Assessing the fidelity of marine vertebrate microfossil δ18O signatures and their potential for palaeo-ecological and -climatic reconstructions
Embargo Lift Date
MetadataShow full item record
Conodont biogenic apatite has become a preferred analytical target for oxygen isotope studies investigating ocean temperature and palaeoclimate changes in the Palaeozoic. Despite the growing application in geochemically-based palaeoenvironmental reconstructions, the paucity or absence of conodont fossils in certain facies necessitates greater flexibility in selection of robust oxygen-bearing compounds for analysis. Vertebrate microfossils (teeth, dermal denticles, spines) offer a potential substitute for conodonts from the middle Palaeozoic. Vertebrate bioapatite is particularly advantageous given a fossil record extending to the present with representatives across freshwater to fully marine environments, thus widening the scope of oxygen isotope studies on bioapatite. However, significant tissue heterogeneity within vertebrates and differential susceptibility of these tissues to diagenetic alteration have been raised as potential problems affecting the reliability of the oxygen isotope ratios as palaeoclimatic proxies. Well-preserved vertebrate microfossils and co-occurring conodont fossils from the Upper Devonian and Lower Carboniferous of the Lennard Shelf, Canning Basin, Western Australia, were analysed using bulk (gas isotope ratio mass spectrometry, GIRMS) and in-situ (secondary ion mass spectrometry, SIMS) methodologies, with the latter technique allowing investigation of specific tissues within vertebrate elements. The d18Oconodont results may be interpreted in terms of palaeolatitudinally and environmentally sensible palaeo-salinity and -temperature and provide a baseline standard for comparison against vertebrate microfossil d18O values. Despite an absence of obvious diagenetic modification, GIRMS of vertebrate denticles yielded d18O values depleted in 18O by 2–4‰ relative to co-occurring conodonts. SIMS analysis of dentine tissues exhibited significant heterogeneity, while hypermineralised tissues in both scales and teeth produced d18O values comparable with those of associated conodonts. The susceptibility of permeable phosphatic fossil tissues to microbial activity, fluid interaction and introduction of mineral precipitates post-formation is demonstrated in the dentine of vertebrate microfossils, which showed significant heterogeneity and consistent depletion in 18O relative to conodonts. The hypermineralised tissues present in both teeth and scales appear resistant to many diagenetic processes and indicate potential for palaeoclimatic reconstructions and palaeoecological investigations.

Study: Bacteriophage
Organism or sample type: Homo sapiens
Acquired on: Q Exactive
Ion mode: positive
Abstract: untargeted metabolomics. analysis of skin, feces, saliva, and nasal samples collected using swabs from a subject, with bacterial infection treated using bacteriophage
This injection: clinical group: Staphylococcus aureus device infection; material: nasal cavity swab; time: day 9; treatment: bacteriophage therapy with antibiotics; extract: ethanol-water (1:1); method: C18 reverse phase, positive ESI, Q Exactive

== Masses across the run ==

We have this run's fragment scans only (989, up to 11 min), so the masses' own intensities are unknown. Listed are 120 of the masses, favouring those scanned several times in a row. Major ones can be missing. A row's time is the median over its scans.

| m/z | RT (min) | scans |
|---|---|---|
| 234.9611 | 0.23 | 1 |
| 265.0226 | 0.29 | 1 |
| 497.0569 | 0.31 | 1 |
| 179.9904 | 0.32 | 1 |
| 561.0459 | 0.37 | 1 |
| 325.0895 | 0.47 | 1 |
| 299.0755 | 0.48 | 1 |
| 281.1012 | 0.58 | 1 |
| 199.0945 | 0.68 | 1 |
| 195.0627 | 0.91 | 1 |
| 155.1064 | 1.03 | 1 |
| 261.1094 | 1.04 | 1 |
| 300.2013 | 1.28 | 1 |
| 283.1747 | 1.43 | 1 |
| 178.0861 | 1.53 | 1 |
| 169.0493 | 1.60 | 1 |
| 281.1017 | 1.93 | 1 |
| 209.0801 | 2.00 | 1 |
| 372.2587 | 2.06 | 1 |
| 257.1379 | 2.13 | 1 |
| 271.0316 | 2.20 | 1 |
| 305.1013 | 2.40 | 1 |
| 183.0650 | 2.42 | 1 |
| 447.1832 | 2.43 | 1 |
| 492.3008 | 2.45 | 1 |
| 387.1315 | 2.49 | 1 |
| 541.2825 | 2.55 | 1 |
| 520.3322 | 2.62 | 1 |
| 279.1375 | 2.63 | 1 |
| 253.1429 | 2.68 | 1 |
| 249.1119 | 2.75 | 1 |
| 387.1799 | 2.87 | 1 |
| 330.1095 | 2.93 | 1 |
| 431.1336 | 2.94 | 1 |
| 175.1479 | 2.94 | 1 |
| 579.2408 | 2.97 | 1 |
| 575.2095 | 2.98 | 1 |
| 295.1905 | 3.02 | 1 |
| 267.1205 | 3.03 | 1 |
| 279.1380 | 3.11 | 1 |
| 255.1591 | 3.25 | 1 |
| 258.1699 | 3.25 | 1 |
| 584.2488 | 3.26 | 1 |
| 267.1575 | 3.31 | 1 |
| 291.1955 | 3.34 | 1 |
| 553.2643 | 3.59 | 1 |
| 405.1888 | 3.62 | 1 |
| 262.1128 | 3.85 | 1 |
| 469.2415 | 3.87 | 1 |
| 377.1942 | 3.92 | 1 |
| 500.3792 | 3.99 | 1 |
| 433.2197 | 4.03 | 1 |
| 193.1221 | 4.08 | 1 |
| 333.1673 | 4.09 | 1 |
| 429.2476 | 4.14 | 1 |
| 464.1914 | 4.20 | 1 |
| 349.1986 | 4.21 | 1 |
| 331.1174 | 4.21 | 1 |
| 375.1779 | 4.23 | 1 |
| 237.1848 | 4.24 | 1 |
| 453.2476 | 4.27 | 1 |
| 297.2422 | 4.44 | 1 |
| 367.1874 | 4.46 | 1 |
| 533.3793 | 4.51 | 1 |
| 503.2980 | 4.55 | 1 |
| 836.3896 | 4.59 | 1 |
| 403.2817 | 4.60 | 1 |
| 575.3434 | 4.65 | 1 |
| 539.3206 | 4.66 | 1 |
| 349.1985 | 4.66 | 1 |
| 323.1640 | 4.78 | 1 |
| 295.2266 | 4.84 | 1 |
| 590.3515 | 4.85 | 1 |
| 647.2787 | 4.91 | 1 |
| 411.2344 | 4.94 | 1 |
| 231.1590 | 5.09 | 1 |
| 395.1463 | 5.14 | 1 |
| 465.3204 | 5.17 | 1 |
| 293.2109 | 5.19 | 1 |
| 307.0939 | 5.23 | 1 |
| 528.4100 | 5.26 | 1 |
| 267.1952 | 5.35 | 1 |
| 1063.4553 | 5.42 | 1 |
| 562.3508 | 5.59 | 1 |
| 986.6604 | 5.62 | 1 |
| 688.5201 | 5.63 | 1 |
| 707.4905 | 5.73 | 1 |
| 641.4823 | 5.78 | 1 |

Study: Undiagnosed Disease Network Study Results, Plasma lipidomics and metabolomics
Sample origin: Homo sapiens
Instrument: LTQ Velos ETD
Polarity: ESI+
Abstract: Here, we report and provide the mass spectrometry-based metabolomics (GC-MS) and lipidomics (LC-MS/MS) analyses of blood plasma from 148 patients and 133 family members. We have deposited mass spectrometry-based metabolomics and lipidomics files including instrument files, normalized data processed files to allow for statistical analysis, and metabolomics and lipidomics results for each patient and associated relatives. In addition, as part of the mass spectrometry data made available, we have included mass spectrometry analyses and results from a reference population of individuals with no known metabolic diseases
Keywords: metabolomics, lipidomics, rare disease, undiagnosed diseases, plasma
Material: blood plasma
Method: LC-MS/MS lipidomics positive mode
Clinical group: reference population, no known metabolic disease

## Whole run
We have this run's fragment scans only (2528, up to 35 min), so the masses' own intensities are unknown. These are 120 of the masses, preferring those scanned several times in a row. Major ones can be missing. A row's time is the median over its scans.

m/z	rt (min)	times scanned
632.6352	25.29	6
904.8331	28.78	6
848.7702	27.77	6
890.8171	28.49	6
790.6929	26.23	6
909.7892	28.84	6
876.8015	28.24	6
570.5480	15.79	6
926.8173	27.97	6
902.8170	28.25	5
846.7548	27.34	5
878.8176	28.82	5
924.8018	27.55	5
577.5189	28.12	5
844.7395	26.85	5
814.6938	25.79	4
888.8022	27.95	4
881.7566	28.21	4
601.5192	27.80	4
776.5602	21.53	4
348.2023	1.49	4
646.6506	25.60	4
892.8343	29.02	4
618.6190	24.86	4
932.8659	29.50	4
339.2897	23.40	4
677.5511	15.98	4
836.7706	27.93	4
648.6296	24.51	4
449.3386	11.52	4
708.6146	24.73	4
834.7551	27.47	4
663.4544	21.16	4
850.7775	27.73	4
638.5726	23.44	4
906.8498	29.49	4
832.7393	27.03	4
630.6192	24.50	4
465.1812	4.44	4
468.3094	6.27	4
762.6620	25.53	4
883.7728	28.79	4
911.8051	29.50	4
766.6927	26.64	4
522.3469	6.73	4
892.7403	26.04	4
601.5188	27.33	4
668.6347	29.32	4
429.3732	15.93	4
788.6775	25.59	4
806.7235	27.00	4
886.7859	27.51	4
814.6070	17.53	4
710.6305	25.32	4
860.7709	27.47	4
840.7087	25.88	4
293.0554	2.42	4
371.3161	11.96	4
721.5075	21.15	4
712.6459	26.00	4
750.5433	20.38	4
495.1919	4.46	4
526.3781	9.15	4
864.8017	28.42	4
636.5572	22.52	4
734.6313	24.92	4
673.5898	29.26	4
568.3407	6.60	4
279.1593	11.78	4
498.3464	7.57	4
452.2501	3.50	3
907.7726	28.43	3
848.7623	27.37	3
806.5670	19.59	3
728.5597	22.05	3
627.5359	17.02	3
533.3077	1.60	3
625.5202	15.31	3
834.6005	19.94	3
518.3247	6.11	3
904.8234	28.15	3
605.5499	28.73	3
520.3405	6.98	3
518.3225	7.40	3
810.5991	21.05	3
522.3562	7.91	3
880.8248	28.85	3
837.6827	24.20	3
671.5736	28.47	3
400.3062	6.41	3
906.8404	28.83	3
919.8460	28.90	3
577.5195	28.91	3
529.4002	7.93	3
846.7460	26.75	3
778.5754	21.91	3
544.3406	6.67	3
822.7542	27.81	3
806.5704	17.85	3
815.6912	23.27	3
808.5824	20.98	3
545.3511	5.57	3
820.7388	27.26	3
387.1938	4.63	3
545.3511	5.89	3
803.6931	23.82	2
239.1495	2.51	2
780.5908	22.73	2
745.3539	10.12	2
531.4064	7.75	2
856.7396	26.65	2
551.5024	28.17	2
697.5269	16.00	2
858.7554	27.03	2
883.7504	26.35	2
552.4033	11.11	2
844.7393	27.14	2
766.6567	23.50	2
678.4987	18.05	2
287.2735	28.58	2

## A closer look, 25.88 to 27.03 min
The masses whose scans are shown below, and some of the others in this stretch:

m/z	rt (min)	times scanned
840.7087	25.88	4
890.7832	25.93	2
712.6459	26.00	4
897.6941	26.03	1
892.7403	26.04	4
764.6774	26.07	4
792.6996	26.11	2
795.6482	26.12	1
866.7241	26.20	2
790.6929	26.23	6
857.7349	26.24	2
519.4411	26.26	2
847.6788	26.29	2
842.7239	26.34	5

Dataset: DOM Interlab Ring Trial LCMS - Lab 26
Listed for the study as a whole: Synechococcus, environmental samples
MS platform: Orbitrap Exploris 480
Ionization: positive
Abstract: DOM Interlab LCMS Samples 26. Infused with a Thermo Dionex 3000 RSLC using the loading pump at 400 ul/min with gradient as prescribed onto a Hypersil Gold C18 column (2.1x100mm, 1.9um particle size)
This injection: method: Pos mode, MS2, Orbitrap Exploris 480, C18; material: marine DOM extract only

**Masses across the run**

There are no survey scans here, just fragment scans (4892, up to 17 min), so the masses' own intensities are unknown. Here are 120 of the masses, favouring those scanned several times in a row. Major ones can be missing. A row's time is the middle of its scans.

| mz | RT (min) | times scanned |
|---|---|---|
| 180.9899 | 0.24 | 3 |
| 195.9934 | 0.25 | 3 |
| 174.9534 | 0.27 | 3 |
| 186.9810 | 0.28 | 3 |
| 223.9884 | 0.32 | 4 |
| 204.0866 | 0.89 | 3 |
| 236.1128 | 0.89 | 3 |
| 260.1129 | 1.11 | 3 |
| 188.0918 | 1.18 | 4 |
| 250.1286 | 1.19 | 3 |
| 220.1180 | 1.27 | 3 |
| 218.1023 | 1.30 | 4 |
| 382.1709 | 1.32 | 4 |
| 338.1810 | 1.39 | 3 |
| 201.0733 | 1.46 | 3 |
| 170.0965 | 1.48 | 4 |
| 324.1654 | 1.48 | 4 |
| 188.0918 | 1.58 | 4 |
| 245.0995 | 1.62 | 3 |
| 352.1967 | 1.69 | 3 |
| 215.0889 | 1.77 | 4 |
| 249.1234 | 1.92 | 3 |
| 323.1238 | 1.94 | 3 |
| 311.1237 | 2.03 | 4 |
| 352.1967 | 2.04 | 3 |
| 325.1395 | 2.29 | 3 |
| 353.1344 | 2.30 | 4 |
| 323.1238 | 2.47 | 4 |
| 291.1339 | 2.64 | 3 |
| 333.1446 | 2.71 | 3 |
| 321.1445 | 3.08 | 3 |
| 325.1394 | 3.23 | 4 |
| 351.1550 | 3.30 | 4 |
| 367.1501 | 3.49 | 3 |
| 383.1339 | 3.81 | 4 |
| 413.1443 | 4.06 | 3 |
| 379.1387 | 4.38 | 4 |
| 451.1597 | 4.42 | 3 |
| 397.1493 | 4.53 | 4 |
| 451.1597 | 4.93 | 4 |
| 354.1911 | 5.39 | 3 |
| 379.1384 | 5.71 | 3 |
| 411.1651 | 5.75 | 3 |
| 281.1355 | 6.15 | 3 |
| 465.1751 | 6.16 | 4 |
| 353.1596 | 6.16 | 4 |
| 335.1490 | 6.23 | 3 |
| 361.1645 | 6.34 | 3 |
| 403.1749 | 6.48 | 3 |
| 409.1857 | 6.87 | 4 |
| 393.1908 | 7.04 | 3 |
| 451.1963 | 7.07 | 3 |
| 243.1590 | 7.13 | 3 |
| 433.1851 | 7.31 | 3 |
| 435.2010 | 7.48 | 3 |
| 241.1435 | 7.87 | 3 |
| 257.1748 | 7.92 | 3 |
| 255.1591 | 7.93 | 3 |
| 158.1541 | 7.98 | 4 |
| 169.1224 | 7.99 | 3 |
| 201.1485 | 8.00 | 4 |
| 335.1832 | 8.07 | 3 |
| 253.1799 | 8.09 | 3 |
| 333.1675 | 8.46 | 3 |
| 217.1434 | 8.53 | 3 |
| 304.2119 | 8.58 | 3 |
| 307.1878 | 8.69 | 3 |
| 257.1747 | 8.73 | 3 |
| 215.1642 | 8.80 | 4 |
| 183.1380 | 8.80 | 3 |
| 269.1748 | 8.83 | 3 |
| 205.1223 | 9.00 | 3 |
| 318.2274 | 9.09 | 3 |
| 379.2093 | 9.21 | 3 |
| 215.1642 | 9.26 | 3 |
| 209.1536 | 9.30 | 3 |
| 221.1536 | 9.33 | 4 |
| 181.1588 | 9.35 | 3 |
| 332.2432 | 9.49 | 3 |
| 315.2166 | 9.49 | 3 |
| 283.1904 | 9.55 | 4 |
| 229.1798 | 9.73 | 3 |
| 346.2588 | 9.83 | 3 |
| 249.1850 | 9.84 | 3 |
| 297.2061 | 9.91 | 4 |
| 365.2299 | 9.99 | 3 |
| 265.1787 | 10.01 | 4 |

Showing items related by title, author, creator and subject.
Diagenetic alteration of the structure and δ18O signature of Palaeozoic fish and conodont apatite: Potential use for corrected isotope signatures in palaeoenvironmental interpretationBarham, Milo; Joachimski, M.; Murray, J.; Williams, D. (2012)The oxygen isotopic compositions of Carboniferous conodonts and fish microfossils (ichthyoliths), from identical samples, were analysed in tandem in order to test whether these phosphatic media can be reliably used for ...
Barham, Milo (2015)Conodonts were small, thin, elongate jawless creatures that were a common component of the marine fauna from the late Cambrian, throughout the Palaeozoic and into the Triassic. For the majority of conodont research history, ...
Tube fossils from gossanites of the Urals VHMS deposits, Russia: Authigenic mineral assemblages and trace element distributionsAyupova, N.; Maslennikov, V.; Tessalina, Svetlana; Shilovsky, O.; Sadykov, S.; Hollis, S.; Danyushevsky, L.; Safina, N.; Statsenko, E. (2017)The occurrence, types, morphology, and mineralogical characteristics of tube microfossils were studied in gossanites from twelve VHMS deposits of the Urals. Several types of tube microfossils were recognized, including ...